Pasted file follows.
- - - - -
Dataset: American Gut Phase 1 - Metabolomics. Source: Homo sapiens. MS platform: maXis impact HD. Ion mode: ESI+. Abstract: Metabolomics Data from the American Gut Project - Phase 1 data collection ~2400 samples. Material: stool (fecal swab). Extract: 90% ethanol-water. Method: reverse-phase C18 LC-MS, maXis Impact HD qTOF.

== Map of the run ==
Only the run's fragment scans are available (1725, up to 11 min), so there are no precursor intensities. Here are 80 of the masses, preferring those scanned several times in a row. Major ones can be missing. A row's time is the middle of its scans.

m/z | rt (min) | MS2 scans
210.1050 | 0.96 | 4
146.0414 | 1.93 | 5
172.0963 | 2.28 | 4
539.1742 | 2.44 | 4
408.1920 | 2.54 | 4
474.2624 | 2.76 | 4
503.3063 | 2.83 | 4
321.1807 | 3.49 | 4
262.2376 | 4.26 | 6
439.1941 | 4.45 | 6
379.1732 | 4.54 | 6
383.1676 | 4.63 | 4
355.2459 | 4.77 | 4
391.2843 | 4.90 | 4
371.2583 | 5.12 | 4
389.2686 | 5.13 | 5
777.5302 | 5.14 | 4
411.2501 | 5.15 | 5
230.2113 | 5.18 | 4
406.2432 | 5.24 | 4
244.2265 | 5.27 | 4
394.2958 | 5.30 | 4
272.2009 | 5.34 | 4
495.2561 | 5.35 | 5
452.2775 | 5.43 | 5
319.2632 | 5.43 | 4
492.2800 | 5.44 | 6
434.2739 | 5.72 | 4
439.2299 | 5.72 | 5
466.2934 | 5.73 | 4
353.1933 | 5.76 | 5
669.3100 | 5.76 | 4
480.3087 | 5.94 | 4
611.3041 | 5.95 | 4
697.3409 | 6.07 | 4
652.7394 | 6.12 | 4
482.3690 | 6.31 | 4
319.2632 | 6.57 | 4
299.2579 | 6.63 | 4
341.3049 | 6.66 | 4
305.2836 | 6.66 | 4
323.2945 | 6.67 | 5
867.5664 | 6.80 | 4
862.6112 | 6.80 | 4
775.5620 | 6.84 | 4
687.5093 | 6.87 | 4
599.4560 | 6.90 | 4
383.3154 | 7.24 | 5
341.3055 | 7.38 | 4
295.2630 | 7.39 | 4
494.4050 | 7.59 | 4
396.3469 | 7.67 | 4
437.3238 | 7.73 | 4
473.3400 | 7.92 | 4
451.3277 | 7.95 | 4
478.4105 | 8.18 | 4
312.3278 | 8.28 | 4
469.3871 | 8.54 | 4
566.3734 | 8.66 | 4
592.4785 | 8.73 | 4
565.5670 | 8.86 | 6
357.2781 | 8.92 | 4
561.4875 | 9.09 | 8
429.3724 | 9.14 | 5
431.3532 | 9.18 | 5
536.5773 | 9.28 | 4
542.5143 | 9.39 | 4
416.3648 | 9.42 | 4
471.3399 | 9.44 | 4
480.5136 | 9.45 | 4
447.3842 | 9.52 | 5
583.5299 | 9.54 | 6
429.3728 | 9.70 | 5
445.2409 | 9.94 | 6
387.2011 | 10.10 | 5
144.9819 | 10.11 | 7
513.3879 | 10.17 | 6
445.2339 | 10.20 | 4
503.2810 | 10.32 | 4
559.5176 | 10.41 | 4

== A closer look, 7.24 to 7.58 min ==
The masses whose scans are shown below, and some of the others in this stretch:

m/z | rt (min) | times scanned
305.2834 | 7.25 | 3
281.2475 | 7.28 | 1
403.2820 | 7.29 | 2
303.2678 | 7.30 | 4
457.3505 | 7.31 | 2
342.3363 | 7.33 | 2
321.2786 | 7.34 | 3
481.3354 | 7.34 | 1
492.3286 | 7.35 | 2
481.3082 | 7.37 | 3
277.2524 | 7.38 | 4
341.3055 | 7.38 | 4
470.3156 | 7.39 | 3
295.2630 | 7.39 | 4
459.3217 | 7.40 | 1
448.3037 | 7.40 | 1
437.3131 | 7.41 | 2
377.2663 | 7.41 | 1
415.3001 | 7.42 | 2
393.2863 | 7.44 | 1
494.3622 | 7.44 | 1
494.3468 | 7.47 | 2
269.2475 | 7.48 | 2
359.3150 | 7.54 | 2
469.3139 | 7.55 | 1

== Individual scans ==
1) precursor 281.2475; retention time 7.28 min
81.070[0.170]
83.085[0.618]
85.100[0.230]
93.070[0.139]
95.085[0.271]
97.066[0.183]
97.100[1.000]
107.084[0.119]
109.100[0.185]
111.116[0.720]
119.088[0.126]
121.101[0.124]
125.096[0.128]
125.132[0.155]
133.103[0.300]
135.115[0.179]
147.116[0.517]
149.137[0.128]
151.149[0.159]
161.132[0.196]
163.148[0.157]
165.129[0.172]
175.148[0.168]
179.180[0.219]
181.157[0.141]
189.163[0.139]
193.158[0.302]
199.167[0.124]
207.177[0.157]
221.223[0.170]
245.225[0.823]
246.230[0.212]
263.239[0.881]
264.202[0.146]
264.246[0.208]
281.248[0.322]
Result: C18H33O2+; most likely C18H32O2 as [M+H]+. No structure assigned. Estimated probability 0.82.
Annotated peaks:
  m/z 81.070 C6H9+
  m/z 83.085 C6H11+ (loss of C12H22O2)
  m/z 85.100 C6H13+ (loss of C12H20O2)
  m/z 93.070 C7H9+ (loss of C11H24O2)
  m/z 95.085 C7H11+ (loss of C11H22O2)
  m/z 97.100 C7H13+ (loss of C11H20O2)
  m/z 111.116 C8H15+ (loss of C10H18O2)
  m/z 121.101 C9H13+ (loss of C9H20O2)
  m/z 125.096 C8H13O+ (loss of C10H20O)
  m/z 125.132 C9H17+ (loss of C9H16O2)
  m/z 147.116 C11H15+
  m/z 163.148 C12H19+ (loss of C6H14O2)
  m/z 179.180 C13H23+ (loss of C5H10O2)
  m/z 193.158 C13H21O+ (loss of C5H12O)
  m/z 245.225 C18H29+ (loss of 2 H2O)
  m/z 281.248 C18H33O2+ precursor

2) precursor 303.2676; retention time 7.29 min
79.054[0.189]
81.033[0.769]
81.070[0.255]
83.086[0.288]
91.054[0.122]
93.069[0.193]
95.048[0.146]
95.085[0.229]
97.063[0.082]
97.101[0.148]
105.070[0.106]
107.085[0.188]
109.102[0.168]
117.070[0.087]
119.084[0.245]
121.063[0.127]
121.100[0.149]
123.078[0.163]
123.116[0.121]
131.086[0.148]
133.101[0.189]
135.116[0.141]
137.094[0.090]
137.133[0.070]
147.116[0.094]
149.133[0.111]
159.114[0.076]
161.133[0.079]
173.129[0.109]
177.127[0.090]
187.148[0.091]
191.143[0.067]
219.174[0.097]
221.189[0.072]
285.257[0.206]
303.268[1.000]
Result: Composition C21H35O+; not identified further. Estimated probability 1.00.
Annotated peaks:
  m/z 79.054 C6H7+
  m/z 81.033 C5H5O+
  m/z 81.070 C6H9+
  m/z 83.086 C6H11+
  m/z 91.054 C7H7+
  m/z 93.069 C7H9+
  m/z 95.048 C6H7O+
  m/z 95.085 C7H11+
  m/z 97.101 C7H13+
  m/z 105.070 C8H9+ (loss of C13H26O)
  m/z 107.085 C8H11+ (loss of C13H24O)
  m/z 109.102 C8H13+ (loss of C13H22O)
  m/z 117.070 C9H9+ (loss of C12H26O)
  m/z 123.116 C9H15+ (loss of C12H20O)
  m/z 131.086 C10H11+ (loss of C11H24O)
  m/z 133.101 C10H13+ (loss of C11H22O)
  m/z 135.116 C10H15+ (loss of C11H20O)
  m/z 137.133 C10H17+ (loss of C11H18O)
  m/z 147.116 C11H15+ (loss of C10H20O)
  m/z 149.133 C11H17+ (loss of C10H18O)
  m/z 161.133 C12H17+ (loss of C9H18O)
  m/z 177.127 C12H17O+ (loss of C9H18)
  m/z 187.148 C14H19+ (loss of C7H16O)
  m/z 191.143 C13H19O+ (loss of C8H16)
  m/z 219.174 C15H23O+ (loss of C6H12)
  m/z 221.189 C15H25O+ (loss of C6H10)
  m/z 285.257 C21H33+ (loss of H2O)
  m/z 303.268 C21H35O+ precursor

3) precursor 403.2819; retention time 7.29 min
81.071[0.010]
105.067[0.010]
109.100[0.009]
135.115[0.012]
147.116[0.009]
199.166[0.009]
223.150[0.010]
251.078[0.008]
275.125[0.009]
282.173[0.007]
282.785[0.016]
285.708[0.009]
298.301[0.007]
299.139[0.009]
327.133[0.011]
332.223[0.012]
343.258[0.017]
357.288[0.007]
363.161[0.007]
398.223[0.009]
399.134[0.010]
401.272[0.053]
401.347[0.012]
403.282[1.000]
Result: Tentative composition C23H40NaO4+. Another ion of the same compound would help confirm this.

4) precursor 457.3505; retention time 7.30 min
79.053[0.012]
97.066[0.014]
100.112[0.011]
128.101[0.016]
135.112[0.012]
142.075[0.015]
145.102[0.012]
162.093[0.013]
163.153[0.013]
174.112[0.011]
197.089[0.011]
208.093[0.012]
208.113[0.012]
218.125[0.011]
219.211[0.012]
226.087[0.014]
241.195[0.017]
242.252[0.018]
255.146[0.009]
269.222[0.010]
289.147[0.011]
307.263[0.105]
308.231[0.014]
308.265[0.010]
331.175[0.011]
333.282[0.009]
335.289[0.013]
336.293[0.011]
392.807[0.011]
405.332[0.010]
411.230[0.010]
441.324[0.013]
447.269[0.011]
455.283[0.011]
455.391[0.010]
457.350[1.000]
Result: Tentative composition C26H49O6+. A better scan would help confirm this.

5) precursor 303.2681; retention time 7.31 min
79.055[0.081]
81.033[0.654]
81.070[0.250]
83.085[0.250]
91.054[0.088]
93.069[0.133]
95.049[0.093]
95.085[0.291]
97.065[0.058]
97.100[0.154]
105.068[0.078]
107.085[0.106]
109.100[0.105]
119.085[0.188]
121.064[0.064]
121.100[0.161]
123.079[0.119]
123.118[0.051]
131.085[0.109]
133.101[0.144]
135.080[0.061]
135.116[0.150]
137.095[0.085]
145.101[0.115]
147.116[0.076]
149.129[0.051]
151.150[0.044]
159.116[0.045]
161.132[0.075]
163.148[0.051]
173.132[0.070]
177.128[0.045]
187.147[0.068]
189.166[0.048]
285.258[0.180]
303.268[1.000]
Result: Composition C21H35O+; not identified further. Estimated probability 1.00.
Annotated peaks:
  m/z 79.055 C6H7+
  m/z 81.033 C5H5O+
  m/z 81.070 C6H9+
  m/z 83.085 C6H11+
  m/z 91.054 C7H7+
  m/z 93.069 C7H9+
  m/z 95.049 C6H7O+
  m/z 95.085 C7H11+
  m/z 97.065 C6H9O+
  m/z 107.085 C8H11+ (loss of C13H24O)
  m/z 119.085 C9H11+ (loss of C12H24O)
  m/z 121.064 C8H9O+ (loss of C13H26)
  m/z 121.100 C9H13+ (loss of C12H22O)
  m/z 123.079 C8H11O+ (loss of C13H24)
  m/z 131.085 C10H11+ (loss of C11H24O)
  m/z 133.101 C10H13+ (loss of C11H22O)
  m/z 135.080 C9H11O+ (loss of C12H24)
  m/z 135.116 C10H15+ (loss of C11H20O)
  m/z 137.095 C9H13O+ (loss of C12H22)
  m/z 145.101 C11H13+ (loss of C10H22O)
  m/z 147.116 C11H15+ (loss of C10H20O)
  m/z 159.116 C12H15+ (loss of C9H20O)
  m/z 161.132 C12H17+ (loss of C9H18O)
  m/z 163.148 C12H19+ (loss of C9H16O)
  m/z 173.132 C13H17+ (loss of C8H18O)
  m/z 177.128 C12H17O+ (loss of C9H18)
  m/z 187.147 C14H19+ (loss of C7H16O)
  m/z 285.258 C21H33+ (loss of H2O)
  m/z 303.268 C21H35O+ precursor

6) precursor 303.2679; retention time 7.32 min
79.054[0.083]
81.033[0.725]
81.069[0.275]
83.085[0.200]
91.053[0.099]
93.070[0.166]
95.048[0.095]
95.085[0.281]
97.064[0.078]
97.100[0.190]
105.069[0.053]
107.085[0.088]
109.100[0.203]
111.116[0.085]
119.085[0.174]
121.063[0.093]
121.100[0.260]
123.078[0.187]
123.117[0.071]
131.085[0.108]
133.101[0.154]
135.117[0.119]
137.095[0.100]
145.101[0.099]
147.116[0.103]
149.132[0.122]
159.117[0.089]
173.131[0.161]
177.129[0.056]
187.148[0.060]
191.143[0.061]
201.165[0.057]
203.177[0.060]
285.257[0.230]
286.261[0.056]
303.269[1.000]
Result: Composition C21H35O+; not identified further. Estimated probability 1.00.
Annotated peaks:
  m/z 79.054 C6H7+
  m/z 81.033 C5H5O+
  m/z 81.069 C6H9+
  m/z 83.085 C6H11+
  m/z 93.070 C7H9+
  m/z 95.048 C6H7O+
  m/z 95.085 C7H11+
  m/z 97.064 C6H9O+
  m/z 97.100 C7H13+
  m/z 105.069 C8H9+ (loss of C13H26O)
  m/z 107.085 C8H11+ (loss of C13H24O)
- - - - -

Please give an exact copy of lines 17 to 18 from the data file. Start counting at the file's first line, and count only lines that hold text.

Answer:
355.2459 | 4.77 | 4
391.2843 | 4.90 | 4